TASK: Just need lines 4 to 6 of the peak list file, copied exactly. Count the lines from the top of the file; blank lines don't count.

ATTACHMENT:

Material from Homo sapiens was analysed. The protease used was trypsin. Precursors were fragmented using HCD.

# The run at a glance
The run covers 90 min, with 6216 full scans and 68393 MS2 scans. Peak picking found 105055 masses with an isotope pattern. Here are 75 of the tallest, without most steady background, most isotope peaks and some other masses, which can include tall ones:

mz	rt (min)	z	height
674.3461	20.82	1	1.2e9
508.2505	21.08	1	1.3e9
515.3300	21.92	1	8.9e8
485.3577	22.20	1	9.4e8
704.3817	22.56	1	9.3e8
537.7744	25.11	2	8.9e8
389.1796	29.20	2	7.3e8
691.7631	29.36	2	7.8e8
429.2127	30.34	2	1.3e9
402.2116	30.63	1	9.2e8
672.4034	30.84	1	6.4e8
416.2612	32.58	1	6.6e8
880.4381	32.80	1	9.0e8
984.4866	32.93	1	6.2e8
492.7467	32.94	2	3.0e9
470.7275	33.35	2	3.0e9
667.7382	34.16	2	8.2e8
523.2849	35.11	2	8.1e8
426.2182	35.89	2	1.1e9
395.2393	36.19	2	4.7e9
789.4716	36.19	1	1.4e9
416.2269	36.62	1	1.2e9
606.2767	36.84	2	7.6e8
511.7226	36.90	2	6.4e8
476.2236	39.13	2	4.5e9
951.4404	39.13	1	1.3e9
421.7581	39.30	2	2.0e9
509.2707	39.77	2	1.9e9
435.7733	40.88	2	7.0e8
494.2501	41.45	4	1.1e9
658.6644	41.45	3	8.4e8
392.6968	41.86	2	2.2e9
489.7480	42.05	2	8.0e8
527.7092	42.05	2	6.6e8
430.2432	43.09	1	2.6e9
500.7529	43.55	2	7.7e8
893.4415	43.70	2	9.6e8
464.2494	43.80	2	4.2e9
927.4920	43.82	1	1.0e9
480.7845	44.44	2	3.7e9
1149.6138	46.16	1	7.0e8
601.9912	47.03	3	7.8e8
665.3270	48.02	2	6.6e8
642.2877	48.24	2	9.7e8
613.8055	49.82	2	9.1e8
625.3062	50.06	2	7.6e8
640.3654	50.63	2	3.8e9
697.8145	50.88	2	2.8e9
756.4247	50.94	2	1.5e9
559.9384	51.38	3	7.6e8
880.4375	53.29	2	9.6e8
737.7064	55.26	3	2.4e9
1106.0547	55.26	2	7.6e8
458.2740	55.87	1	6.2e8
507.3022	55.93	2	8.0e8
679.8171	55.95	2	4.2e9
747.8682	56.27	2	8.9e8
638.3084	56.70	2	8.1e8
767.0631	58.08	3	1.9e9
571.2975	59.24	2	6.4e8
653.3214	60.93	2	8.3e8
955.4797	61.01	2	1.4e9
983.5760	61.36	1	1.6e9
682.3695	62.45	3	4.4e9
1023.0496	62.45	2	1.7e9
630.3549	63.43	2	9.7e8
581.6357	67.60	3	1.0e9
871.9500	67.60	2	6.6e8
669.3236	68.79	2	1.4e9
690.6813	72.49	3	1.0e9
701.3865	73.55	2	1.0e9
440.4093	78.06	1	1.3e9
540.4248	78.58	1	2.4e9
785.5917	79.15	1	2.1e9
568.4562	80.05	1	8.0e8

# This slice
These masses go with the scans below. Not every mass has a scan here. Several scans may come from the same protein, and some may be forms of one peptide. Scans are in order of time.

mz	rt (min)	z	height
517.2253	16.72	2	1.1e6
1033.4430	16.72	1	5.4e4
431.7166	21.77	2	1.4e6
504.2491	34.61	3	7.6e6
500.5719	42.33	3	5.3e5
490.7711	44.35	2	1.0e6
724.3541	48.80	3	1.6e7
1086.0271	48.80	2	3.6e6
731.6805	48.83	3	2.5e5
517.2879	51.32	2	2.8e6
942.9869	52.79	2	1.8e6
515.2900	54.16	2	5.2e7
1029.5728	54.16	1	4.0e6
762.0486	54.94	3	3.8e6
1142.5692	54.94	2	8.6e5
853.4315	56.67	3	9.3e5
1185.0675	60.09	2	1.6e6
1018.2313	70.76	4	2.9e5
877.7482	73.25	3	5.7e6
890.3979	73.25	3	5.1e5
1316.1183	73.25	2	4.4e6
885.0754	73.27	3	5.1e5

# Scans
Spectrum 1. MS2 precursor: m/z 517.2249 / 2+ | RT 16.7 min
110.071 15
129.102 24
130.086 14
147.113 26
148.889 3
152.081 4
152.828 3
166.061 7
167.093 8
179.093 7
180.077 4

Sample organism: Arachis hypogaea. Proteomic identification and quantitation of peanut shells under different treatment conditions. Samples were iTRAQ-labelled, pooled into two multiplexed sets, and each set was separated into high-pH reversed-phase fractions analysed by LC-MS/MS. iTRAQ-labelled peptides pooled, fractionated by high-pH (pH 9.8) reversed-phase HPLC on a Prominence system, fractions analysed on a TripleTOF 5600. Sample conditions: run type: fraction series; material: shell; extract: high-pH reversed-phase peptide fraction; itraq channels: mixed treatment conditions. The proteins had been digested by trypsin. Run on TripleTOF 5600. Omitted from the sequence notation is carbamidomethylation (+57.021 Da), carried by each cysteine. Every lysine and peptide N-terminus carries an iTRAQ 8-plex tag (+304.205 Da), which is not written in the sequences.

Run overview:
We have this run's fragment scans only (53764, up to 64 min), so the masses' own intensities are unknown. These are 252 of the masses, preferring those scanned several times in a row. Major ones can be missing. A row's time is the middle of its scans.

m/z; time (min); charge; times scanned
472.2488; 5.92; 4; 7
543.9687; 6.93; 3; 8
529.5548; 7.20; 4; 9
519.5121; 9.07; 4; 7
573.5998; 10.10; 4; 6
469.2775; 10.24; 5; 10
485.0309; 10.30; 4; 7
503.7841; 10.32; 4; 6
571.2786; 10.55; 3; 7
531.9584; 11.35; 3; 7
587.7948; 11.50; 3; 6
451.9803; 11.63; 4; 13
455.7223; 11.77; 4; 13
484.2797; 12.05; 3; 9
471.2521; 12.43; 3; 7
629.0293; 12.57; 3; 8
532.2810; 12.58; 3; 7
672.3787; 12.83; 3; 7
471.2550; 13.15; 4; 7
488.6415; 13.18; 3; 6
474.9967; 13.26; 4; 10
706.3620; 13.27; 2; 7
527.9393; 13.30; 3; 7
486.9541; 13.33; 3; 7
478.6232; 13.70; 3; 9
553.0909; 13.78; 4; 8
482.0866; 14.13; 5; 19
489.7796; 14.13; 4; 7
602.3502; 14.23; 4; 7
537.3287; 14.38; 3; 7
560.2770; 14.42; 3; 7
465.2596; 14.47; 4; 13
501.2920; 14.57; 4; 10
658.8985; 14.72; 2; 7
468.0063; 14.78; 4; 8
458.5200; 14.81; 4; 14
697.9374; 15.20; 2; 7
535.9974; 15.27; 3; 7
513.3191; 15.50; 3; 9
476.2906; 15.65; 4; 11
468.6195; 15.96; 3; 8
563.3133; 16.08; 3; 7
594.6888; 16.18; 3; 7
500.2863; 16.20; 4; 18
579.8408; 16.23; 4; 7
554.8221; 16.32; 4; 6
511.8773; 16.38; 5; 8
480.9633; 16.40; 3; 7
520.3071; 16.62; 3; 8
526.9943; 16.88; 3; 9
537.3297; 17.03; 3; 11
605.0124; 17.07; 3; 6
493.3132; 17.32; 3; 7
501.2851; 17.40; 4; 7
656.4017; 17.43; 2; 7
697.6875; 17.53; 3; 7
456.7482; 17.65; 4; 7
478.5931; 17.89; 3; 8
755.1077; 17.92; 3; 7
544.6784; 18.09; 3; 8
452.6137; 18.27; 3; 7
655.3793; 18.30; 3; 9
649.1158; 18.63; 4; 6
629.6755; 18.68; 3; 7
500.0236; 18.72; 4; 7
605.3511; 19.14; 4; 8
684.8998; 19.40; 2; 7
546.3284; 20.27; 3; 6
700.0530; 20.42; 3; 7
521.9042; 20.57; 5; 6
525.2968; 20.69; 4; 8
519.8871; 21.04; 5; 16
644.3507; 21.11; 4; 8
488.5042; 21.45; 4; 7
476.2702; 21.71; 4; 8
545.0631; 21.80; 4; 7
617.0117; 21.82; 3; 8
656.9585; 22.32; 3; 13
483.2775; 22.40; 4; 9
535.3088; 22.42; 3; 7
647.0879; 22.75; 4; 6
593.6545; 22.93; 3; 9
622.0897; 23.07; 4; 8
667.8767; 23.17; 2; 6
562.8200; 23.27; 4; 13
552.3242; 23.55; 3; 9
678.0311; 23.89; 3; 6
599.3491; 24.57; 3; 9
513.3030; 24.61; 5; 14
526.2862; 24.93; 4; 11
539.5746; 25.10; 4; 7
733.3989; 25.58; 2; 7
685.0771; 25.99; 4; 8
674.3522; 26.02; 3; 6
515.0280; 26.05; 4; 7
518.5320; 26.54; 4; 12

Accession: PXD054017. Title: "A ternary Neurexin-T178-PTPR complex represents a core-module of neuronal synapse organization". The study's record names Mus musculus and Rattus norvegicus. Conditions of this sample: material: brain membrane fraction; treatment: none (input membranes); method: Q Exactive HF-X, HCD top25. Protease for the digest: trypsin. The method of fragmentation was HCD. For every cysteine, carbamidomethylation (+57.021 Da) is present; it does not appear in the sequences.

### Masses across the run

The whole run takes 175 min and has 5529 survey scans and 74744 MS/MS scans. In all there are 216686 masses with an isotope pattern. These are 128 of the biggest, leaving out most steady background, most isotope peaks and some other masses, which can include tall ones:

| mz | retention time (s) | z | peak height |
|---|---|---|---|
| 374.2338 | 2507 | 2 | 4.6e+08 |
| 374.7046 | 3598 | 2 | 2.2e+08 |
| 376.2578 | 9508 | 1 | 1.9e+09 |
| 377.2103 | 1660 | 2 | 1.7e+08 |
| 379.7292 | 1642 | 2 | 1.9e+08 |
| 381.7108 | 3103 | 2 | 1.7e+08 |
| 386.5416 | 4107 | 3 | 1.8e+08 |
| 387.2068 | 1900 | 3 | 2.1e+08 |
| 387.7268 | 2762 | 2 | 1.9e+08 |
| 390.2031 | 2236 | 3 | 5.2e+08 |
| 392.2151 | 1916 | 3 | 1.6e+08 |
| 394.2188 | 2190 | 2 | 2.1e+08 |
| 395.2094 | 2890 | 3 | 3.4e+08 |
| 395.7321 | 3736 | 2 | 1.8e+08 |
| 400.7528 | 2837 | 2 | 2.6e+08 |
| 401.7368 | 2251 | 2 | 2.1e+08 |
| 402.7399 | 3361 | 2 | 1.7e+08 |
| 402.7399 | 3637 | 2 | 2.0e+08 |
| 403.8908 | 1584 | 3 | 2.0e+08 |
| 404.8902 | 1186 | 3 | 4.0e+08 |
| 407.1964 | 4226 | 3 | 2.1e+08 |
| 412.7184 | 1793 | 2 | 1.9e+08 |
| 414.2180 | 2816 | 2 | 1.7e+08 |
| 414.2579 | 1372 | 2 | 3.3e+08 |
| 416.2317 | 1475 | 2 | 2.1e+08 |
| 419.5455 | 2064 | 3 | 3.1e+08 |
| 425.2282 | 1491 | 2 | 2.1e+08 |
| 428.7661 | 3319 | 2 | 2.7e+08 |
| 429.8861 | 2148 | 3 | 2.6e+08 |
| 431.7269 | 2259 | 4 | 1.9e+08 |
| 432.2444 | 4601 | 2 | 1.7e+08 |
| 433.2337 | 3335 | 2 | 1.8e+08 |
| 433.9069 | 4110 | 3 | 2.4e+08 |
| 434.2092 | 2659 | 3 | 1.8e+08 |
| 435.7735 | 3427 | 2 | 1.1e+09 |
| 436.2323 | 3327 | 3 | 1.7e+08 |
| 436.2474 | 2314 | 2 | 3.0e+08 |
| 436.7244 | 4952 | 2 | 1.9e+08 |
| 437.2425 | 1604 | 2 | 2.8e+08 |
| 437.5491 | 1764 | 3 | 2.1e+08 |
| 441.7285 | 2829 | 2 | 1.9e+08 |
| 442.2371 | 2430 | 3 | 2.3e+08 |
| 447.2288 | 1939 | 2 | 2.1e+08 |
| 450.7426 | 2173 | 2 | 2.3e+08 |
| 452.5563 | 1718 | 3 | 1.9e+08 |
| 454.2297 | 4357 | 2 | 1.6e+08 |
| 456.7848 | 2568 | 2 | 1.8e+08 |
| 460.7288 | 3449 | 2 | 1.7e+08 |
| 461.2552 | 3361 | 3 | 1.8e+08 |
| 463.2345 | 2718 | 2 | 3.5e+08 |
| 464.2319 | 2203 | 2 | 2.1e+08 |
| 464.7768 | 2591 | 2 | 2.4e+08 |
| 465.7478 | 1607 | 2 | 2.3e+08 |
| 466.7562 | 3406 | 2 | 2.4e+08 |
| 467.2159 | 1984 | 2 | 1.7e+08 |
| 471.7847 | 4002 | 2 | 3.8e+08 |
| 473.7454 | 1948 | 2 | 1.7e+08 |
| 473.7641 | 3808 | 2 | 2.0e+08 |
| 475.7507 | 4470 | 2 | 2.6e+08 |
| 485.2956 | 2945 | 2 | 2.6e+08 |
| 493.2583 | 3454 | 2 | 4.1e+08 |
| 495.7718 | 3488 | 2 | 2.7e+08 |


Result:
mz	rt (min)	z	height
674.3461	20.82	1	1.2e9
508.2505	21.08	1	1.3e9